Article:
The summers are hotter and drier, too, which contributes to a phenomenon called “ground heave” — the expansion and contraction of soil. The National Trust recently cited that as the cause of a wall collapse at an 18th-century barn at Malham Tarn, a glacial lake in the Yorkshire Dales in northern England.

Woodside of English Heritage said his organization “is seeing more masonry falls this year than any time in recent memory.”

Historically, the British weather is gray but relatively benign. Now there are frequent violent downpours — real gullywashers, a month’s worth of precipitation in a day.

The London Underground flooded last week from such rain — imagine what a deluge can do to medieval abbey gutters.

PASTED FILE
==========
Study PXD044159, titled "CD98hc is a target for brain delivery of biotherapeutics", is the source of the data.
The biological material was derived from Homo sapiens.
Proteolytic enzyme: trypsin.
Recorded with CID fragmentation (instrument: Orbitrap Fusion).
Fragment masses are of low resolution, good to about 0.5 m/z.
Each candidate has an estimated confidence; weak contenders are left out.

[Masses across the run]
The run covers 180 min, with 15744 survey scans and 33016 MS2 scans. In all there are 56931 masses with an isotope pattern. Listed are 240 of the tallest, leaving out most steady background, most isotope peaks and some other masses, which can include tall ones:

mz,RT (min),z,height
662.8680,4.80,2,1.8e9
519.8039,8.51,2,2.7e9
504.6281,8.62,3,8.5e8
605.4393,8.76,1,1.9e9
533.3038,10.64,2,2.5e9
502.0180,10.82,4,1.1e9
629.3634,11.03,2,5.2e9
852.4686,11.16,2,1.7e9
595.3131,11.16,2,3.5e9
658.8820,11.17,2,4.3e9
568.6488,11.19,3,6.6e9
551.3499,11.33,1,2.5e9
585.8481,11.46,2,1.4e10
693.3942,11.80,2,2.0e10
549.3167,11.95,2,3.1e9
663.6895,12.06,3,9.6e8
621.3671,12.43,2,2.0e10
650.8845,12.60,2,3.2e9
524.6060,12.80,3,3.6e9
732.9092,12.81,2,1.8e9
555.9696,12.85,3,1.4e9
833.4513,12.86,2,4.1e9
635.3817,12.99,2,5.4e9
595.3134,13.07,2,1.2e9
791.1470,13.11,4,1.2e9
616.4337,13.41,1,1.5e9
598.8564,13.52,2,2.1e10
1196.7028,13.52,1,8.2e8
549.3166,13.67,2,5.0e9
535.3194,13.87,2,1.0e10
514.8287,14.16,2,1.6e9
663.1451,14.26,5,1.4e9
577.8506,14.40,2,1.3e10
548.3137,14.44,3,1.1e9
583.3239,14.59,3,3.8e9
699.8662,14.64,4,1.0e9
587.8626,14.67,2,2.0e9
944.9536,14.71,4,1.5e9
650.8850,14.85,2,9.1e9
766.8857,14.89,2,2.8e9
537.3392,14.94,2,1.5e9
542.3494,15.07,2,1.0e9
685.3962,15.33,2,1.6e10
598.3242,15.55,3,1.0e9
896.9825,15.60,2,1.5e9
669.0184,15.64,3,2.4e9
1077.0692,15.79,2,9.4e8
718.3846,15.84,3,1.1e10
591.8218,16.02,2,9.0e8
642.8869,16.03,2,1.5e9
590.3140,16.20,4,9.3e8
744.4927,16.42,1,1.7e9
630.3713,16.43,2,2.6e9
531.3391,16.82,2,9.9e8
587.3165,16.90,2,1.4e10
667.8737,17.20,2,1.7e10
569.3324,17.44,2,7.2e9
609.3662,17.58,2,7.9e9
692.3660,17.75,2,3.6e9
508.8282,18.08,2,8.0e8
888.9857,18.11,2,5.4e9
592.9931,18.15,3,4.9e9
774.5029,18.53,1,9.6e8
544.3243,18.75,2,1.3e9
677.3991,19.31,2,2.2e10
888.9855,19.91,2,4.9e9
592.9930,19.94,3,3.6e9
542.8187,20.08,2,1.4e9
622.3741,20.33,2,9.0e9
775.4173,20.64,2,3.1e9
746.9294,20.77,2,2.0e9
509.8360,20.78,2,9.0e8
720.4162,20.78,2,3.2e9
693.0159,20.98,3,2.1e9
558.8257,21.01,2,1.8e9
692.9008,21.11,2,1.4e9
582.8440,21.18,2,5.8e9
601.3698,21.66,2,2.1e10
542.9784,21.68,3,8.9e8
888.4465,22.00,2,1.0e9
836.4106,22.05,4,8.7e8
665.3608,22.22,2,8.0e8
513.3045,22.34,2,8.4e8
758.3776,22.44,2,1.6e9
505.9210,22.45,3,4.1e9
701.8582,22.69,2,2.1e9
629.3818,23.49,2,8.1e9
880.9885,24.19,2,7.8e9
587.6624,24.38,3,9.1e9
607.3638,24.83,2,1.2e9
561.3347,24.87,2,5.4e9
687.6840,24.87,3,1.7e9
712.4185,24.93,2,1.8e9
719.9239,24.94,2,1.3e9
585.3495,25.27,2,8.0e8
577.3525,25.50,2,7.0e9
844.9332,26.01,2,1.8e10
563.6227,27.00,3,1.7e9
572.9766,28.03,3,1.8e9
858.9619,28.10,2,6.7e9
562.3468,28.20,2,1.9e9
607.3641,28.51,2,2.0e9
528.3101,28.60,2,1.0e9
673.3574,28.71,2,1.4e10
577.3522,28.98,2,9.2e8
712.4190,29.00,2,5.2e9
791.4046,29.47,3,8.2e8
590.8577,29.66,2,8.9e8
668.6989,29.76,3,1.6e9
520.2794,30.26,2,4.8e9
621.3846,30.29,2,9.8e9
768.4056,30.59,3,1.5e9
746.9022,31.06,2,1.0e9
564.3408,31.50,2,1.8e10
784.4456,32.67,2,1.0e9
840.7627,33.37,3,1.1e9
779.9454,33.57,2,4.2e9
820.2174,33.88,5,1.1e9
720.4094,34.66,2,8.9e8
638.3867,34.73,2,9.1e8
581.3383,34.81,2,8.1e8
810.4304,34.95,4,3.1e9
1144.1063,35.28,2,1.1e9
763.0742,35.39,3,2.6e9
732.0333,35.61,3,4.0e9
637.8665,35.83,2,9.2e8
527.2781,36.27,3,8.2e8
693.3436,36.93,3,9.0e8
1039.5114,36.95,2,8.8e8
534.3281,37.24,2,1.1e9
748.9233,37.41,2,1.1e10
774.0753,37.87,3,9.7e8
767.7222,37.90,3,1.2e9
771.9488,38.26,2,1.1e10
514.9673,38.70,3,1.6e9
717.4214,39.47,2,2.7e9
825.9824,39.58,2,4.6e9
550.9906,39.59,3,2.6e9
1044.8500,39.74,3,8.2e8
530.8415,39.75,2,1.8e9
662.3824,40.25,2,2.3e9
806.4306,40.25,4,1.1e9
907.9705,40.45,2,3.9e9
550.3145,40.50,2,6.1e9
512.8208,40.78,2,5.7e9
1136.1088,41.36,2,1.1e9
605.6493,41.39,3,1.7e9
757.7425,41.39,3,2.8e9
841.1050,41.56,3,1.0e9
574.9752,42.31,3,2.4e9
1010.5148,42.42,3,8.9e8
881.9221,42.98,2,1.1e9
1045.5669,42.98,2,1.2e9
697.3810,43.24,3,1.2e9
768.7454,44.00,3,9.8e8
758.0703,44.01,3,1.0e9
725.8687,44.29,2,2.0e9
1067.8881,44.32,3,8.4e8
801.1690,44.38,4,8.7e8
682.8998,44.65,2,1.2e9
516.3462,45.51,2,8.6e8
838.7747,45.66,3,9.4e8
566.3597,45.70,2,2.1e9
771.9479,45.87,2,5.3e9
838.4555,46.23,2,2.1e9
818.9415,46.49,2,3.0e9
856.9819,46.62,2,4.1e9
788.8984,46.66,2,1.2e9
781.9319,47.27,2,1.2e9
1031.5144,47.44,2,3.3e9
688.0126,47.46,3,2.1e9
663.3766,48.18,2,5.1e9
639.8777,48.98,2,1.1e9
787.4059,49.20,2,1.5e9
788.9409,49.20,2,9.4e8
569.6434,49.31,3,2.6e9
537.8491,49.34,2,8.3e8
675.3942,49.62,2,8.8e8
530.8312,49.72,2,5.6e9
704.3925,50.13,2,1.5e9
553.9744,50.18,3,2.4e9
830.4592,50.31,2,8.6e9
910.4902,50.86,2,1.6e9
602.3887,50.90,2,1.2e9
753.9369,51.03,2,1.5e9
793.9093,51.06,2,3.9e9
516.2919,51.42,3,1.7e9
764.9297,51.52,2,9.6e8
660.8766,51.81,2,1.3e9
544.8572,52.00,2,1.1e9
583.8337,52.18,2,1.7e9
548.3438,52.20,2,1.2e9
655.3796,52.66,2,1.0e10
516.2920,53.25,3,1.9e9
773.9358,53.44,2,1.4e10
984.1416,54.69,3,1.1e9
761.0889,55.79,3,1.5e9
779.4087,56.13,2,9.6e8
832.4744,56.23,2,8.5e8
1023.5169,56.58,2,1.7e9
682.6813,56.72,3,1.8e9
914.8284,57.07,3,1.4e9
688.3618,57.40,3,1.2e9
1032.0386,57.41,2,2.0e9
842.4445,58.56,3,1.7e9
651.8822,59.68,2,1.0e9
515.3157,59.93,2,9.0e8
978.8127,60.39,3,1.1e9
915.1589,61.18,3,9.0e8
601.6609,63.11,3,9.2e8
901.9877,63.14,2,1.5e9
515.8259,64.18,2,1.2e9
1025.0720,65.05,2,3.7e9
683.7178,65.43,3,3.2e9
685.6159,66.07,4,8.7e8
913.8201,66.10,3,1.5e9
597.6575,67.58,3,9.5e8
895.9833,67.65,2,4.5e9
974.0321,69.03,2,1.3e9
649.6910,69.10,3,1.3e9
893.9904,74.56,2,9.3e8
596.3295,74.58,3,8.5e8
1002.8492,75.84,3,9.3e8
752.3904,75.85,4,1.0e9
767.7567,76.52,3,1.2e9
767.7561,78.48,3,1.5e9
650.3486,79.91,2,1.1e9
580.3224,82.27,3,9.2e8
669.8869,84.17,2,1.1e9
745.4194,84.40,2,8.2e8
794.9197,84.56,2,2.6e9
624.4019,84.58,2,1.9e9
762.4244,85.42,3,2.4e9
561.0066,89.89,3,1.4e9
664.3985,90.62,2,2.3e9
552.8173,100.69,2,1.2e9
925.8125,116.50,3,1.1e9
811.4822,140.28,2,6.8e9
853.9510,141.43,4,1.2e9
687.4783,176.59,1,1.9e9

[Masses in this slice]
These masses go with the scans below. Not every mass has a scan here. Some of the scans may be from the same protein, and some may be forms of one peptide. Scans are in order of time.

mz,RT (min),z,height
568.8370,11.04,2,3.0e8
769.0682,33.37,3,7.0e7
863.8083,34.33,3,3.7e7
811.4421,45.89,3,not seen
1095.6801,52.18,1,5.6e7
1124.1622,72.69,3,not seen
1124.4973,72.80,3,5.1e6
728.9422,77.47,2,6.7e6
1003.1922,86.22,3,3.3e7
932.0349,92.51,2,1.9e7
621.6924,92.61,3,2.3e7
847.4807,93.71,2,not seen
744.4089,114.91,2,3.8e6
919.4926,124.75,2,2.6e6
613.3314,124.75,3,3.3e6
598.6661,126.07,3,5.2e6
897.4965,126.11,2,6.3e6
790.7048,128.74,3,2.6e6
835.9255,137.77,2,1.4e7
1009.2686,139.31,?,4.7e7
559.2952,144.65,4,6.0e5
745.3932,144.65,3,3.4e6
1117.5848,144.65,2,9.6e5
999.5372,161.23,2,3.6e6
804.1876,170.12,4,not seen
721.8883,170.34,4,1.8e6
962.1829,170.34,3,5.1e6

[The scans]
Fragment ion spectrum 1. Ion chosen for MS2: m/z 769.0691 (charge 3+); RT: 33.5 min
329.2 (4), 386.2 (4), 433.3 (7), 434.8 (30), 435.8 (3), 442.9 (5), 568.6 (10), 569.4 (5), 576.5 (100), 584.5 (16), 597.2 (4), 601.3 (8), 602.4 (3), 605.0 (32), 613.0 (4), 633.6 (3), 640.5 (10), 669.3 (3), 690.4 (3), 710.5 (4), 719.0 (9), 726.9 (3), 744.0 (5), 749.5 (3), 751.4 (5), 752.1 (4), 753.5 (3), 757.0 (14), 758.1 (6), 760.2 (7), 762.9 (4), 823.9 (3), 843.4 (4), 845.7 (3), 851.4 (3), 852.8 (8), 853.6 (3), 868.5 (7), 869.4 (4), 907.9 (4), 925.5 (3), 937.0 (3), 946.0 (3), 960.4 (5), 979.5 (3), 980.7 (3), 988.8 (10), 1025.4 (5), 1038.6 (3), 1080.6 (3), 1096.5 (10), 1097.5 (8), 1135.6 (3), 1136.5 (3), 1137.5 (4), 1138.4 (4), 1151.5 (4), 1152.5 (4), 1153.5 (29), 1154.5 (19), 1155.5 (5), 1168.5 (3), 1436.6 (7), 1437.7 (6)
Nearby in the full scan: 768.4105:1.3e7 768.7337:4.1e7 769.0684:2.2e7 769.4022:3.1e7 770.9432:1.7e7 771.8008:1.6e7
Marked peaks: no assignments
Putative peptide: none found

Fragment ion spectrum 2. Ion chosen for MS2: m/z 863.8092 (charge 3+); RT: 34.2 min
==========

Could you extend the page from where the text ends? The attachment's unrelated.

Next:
At Lyme Park in Cheshire, one of the grandest estates in England, the grounds — the gardens and deer park — were inundated not once, but twice, in 2019.

“The tapestries really do not like it,” Jones said, recalling that staff stayed up through the night, prepared to protect the paintings and antiques if the water levels kept rising.

Landscapers working at the 400-year-old gardens at Ham House, on the River Thames west of London, have had to contend with soaring heat and humidity — and the possibility of summer days with temperatures above 100 degrees Fahrenheit.

To adapt, the gardeners there are now cultivating Mediterranean plants, including agaves. In the walled kitchen garden, they’re trying eggplants and chile peppers.

The 17th-century mansion has had to close on days when the interior temperatures soared, Jones said. It was once also shut down when high winds were forecast to protect visitors from the possibility that its ancient trees could tip over.